Little children can only receive, yet this poor man can only wonder what he can achieve. That’s a little like me buying my kid an awesome bike for her birthday, and then she turns around and asks me how much she owes me for it. Gifts by their very nature cannot be earned or achieved, they can only be received, and so it is with God’s gift of Jesus and his kingdom: we can’t earn it, we can only receive it like a tiny child.

God knows that we try to achieve what we can only receive, and he loves us anyway. In the middle of Jesus interacting with the rich man it says Jesus looked intently at him and he loved him, and then he lowers the boom: “You lack one thing: go, sell all that you have and give to the poor, and you will have treasure in heaven; and come, follow me.” (Mark 10:21). With deep love, Jesus calls on the man to let go of the one thing that is holding him back: his money. His wealth taught him that he must achieve to get ahead and stay ahead, so that’s how he approached Jesus: what can I DO to earn my way into your kingdom? But that’s not the way of Jesus, who calls us to ask: how do I receive you and your kingdom?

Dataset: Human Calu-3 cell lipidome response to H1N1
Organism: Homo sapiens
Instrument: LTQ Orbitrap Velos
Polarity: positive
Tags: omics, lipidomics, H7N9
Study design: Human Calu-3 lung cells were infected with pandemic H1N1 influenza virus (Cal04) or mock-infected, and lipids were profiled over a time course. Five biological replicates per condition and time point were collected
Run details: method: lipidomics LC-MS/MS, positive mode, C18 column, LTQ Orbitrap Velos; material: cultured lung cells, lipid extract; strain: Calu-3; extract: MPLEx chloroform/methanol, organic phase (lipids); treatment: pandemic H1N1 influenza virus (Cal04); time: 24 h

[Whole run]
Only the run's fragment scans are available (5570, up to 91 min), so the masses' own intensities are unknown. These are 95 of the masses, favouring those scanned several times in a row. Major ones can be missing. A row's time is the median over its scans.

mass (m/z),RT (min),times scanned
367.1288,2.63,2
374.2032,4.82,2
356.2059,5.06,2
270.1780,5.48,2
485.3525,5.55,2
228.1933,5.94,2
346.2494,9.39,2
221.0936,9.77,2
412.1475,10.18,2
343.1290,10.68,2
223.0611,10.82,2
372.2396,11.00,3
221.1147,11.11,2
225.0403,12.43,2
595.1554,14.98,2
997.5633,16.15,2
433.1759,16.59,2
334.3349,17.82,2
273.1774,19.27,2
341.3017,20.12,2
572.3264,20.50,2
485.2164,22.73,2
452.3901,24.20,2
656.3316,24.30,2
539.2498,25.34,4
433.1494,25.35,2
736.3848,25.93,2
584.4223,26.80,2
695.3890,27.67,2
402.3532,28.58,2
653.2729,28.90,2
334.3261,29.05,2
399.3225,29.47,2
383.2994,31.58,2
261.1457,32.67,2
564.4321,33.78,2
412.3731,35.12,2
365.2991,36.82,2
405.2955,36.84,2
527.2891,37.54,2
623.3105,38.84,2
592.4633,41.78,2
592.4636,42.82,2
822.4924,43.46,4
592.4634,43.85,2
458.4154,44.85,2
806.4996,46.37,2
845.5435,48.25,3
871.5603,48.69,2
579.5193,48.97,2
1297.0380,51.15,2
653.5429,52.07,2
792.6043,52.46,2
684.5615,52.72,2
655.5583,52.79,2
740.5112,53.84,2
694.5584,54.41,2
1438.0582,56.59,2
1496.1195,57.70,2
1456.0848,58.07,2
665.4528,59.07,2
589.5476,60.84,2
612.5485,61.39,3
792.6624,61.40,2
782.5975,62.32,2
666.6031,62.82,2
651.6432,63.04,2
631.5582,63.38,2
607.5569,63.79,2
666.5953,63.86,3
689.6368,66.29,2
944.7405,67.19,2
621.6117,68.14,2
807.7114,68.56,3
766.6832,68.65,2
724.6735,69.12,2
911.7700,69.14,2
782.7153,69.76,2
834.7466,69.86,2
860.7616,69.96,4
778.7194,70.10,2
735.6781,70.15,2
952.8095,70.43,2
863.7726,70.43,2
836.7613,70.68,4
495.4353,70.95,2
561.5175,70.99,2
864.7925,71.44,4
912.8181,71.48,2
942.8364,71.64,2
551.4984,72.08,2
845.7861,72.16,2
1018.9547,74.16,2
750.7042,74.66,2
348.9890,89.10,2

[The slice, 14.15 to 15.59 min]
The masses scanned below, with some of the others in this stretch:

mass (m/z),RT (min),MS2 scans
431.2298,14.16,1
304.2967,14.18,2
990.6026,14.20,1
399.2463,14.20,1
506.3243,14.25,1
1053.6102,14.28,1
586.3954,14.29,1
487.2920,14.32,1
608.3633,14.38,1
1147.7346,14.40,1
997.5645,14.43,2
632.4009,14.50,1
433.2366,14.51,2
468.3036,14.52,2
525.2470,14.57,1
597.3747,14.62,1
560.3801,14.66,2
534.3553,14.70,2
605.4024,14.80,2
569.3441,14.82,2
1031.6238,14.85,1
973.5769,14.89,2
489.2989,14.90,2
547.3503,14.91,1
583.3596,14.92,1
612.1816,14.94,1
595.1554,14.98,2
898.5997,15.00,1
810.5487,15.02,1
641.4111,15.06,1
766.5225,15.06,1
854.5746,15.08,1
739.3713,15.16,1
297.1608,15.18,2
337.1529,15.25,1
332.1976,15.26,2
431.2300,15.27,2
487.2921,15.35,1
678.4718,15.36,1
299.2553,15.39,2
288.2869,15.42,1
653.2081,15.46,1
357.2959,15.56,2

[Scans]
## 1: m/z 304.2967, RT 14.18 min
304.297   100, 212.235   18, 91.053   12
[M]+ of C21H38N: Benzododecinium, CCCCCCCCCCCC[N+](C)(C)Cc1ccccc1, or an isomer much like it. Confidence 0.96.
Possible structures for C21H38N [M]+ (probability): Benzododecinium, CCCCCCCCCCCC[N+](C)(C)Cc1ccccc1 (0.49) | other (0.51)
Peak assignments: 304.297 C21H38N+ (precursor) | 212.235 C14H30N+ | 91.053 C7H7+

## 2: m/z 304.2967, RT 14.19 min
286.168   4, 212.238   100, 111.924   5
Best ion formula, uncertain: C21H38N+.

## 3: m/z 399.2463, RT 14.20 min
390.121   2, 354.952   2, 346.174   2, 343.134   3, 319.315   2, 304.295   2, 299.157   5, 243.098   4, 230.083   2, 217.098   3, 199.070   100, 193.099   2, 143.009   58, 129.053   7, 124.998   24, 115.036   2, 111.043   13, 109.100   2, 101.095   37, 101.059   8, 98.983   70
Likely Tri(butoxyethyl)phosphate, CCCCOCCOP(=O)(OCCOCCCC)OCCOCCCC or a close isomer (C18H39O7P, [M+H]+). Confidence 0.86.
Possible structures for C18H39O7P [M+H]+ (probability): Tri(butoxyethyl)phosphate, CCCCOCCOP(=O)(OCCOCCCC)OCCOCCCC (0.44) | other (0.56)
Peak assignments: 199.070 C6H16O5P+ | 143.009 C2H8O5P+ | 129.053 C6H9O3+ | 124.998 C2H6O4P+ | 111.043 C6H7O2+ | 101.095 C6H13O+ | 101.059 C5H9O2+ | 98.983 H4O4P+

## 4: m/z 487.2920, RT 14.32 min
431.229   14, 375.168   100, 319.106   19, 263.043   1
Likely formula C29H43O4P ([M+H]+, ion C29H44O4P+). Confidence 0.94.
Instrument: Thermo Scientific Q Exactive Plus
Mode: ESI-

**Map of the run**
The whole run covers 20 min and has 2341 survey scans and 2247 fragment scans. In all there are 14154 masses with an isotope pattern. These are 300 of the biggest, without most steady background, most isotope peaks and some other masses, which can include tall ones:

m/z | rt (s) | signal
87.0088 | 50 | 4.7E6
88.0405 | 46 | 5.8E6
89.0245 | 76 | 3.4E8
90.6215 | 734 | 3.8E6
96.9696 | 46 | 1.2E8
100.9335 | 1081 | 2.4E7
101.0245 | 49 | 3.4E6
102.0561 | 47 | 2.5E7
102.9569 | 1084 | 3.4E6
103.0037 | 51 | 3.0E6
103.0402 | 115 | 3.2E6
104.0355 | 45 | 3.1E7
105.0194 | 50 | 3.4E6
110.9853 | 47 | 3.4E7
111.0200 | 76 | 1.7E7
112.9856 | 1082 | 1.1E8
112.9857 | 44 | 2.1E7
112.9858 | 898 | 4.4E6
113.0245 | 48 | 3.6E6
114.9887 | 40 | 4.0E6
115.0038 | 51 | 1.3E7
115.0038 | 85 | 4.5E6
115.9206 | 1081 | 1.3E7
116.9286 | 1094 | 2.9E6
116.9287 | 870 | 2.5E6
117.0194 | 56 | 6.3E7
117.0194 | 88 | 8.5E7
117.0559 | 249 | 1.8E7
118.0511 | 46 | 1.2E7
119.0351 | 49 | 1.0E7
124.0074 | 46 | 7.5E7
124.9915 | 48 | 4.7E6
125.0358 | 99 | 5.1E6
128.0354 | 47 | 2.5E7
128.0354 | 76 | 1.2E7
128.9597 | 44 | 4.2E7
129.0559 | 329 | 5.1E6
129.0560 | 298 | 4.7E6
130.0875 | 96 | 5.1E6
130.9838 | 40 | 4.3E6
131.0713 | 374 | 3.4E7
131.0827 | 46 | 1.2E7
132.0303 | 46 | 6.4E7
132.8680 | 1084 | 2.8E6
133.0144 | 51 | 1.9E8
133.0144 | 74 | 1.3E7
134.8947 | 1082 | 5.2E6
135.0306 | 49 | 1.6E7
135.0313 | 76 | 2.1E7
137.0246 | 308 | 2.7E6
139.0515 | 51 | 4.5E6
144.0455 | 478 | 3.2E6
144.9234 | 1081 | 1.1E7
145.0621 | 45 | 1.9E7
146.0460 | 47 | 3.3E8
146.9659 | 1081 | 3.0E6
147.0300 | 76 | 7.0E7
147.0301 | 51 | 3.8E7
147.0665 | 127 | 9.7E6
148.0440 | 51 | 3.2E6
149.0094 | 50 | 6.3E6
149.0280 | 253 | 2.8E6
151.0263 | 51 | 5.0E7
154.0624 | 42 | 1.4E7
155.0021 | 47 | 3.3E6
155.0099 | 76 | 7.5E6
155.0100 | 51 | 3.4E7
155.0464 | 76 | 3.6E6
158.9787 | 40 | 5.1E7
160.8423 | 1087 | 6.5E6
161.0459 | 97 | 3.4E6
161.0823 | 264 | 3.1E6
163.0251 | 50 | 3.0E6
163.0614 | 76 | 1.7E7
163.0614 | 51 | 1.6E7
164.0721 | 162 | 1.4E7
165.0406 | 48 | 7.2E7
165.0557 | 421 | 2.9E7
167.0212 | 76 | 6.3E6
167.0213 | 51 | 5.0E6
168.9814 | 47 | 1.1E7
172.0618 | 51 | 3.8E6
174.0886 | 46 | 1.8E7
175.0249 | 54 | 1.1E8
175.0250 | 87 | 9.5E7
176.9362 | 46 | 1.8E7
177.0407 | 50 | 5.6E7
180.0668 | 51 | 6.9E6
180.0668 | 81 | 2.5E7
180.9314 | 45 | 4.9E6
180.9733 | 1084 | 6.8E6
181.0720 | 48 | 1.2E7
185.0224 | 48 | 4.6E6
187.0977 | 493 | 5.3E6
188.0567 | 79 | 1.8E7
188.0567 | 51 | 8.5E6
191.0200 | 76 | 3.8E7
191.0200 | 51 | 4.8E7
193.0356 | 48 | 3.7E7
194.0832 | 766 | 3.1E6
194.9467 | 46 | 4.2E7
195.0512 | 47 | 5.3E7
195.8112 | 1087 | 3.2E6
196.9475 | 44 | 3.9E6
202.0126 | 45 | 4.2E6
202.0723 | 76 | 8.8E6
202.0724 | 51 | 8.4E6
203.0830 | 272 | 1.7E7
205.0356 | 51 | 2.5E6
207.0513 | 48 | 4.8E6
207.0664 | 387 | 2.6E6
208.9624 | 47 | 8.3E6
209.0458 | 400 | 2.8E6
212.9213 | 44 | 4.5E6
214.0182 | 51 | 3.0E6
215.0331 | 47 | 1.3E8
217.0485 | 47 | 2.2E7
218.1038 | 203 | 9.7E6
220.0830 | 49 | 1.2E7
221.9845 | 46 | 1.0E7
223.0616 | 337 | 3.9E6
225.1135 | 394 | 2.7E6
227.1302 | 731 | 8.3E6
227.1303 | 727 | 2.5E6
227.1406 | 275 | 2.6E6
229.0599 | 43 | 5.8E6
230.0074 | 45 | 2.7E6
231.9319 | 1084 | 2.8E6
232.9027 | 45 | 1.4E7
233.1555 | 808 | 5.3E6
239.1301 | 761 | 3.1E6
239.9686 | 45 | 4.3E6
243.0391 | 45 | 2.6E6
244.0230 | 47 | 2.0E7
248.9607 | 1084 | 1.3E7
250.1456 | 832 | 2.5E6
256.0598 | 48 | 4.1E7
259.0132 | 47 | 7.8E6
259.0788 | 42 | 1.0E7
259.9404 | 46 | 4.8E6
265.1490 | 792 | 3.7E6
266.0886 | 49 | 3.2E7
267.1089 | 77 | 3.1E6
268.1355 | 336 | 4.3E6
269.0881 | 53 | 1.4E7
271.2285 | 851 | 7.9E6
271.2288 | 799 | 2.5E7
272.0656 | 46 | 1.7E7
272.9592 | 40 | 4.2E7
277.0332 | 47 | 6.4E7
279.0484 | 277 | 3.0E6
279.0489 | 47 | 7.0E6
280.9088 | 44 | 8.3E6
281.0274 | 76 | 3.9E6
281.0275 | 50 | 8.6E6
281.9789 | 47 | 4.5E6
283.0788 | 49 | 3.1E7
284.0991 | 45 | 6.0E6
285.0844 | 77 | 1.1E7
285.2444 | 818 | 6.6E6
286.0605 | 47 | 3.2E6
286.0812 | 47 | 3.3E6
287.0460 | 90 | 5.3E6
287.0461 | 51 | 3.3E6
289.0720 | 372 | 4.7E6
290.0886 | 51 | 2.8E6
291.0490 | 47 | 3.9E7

Maybe for us the issue isn’t money (although we are living in the most affluent culture in human history, so it might be), but the question behind all the issues is the same: what do I need to let go, so I can receive God? Pride, self-reliance, independence, self-sufficiency, achievement–it has many names and faces: “I’m a pretty good person…I’m doing my best…I’ll make my own way…I don’t really need saving…I’m doing fine, thanks.” When we say these things–and we all do one way or another–Jesus looks at us intently and loves us. He calls us to let go of what keeps us from receiving him, and lovingly says: “Come, follow me.” Will you?

Bob Wiegers is the pastor of First Baptist Church of Bennington (601 Main Street), which gladly welcomes all to come hear the call of true spirituality: the call to follow Jesus.